We in the Society for Participatory Medicine are in many stages of awakening to our potential as active participants in the health system. Some have a particular focus on a disease or a technology; many of us come to it through our own experience (good or bad) as a patient or carer; some of us, after years of consideration, have become interested in how to create lasting change in the health system, locally or worldwide.
In the category of being a change agent, I was thrilled to discover this compelling graphic in a 2015 UK report “The habits of an improver: Thinking about learning for improvement in health care.” From the executive summary:
The habits of an improver offers a way of viewing the field of improvement from the perspective of the men and women who deliver and co-produce care on the ground, the improvers on whom the NHS depends. It describes 15 habits which such individuals regularly deploy, grouped under five broad headings – learning, influencing, resilience, creativity and systems thinking. It goes on to suggest that there is a ‘signature pedagogy’ of improving quality, that is to say that there are certain teaching and learning methods which best develop capability in understanding and implementing improvement.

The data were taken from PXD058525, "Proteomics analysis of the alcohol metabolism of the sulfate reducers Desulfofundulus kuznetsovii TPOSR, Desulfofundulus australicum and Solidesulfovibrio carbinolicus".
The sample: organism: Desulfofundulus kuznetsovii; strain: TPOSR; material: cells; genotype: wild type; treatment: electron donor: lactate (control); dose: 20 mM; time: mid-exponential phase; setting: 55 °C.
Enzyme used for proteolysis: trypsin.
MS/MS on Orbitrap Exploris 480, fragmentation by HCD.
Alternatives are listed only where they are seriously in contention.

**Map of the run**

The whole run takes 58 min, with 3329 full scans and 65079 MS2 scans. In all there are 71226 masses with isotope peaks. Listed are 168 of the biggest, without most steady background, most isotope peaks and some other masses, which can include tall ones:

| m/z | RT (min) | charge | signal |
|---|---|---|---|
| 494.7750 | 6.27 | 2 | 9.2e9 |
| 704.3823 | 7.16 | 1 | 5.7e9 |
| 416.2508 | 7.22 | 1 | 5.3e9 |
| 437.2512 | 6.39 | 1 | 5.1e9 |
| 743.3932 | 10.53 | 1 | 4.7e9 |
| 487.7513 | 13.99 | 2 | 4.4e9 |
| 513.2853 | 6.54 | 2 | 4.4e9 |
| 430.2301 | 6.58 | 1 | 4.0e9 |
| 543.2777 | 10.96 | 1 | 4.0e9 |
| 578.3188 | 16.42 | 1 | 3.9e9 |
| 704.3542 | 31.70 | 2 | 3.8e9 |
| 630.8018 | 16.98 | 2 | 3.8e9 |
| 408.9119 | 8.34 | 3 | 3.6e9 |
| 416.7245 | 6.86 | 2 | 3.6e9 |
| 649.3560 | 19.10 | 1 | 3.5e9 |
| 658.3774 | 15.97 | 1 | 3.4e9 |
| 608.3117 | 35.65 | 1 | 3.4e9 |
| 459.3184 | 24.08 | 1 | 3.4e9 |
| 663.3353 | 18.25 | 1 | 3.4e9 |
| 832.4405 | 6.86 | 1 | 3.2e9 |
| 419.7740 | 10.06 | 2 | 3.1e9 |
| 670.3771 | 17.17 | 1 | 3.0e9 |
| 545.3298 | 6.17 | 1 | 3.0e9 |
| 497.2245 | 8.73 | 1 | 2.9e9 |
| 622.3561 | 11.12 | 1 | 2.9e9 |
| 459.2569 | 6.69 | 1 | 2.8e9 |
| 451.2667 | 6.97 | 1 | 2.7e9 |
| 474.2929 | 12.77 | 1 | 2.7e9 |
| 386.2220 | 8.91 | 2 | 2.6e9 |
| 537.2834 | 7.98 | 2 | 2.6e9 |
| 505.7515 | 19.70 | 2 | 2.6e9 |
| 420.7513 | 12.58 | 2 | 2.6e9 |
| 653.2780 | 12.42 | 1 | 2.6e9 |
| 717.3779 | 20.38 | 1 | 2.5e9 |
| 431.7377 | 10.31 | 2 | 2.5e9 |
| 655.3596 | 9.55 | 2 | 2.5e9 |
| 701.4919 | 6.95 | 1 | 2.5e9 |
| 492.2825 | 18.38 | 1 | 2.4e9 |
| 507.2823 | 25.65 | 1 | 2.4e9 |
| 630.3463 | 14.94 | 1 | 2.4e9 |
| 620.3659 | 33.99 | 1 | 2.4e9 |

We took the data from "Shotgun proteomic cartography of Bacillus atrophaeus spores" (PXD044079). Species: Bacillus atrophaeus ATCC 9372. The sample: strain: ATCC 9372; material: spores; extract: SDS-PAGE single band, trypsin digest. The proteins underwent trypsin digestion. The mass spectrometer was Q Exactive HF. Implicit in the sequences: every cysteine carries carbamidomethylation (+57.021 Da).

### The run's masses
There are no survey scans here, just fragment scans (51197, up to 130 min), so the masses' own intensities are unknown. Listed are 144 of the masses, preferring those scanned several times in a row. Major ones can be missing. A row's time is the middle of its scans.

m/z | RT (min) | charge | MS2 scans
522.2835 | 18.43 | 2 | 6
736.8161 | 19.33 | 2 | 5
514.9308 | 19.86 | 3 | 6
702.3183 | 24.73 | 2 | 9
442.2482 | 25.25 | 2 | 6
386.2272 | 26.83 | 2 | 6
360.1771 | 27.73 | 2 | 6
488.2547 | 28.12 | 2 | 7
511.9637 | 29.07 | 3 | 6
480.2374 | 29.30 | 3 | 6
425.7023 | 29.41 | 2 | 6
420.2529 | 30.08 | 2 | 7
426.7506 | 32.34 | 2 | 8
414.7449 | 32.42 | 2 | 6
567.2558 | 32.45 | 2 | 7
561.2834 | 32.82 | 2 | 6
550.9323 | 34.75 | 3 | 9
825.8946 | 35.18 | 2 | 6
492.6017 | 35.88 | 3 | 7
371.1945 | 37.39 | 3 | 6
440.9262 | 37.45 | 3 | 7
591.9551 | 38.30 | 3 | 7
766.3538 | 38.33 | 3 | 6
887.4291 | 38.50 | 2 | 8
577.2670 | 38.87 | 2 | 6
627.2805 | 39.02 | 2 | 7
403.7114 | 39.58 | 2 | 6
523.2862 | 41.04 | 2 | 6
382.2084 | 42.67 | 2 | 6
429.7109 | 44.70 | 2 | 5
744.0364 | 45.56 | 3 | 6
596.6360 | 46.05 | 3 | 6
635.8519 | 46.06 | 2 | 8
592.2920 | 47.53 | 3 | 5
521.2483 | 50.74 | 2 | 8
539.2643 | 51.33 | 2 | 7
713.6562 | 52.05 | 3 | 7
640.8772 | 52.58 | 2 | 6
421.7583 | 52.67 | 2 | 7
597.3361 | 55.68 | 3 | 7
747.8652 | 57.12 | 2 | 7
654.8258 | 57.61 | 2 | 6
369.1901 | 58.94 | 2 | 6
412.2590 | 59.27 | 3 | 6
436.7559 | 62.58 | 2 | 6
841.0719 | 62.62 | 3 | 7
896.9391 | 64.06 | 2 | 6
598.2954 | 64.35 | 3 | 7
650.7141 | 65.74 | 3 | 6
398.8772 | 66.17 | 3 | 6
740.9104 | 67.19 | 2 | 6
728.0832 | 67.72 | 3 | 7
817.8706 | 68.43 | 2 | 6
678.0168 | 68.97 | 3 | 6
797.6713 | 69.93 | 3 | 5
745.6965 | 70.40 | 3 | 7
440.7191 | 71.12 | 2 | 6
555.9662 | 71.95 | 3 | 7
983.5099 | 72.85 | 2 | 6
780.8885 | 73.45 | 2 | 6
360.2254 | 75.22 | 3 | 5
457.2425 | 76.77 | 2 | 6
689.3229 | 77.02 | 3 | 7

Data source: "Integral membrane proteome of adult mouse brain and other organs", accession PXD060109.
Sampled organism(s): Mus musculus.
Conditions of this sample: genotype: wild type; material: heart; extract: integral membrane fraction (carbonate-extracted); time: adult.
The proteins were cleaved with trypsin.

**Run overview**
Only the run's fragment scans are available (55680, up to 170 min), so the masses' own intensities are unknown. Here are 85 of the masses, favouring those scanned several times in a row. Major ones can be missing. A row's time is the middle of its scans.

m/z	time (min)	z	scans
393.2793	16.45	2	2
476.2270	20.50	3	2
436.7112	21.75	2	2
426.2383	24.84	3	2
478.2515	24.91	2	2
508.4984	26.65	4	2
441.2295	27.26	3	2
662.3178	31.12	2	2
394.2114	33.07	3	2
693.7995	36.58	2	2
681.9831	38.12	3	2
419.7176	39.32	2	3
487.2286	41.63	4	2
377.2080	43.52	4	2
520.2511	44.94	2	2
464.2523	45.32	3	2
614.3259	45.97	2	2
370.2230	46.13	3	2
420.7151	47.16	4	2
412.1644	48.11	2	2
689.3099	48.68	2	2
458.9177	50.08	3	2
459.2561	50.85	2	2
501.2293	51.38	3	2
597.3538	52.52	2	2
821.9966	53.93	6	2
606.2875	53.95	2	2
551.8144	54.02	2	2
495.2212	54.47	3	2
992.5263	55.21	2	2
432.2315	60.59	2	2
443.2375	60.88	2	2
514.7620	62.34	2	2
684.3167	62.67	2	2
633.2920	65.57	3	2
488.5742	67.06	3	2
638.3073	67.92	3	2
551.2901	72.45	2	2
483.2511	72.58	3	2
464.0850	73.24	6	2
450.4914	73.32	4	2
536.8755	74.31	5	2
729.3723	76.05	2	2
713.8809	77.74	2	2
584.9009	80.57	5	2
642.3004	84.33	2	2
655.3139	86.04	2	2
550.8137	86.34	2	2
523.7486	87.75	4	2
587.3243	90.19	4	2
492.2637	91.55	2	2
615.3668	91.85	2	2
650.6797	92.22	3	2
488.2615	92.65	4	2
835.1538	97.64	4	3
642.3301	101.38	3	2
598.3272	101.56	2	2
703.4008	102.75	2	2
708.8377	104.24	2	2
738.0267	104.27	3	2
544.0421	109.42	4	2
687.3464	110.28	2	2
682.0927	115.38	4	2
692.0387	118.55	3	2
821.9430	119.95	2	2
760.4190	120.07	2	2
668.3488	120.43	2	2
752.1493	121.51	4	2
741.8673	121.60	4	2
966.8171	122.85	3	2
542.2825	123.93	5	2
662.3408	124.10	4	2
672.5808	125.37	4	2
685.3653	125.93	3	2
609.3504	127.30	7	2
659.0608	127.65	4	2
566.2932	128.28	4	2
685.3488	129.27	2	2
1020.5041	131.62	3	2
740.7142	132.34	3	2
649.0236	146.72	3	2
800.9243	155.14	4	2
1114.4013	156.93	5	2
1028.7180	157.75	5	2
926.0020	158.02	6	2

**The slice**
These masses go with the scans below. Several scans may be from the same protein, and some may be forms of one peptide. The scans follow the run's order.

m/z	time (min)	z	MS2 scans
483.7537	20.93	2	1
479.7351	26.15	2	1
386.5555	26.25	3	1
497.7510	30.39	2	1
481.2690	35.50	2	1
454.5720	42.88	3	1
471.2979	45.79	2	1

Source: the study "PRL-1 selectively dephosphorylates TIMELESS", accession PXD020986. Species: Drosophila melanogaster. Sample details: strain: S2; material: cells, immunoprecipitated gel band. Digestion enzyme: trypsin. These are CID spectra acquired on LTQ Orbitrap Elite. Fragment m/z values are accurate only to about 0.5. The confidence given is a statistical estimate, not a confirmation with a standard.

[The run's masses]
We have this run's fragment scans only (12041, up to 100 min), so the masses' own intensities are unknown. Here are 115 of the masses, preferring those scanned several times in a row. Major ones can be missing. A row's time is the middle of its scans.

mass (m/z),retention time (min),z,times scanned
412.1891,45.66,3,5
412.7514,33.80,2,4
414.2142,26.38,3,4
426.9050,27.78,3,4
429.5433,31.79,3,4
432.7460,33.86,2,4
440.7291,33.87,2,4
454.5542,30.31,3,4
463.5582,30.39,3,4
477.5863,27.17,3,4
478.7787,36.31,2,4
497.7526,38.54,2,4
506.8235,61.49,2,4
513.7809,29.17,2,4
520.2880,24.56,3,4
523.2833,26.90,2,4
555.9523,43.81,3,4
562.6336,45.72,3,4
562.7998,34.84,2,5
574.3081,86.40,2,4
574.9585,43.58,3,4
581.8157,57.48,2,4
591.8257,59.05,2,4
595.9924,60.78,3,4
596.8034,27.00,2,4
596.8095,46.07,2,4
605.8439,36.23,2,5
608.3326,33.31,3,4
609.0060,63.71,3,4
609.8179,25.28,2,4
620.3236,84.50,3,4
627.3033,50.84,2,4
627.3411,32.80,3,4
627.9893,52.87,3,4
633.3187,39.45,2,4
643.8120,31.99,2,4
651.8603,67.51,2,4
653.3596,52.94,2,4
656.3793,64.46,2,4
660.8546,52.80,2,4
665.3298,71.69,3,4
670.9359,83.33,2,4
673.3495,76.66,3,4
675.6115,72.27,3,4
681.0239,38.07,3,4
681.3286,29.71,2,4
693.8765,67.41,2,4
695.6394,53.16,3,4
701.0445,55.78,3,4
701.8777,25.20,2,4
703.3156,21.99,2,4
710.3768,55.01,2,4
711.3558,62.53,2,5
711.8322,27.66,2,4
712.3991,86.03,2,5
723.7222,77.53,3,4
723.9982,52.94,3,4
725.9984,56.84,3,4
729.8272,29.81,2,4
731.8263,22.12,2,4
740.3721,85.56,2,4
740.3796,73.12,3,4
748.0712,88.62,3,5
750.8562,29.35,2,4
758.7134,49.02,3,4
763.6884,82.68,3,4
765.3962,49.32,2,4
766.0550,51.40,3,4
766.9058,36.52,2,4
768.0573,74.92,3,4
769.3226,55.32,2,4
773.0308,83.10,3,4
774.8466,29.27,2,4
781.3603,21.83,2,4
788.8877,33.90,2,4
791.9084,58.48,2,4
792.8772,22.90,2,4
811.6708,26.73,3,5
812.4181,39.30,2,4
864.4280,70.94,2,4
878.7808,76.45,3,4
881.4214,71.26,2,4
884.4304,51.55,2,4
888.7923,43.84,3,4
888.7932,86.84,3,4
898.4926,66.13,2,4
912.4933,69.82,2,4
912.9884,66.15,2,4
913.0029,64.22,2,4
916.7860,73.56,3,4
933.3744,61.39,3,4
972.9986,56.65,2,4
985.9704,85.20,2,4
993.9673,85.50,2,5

It’s a free download, a 36 page report on the Health.org.uk site.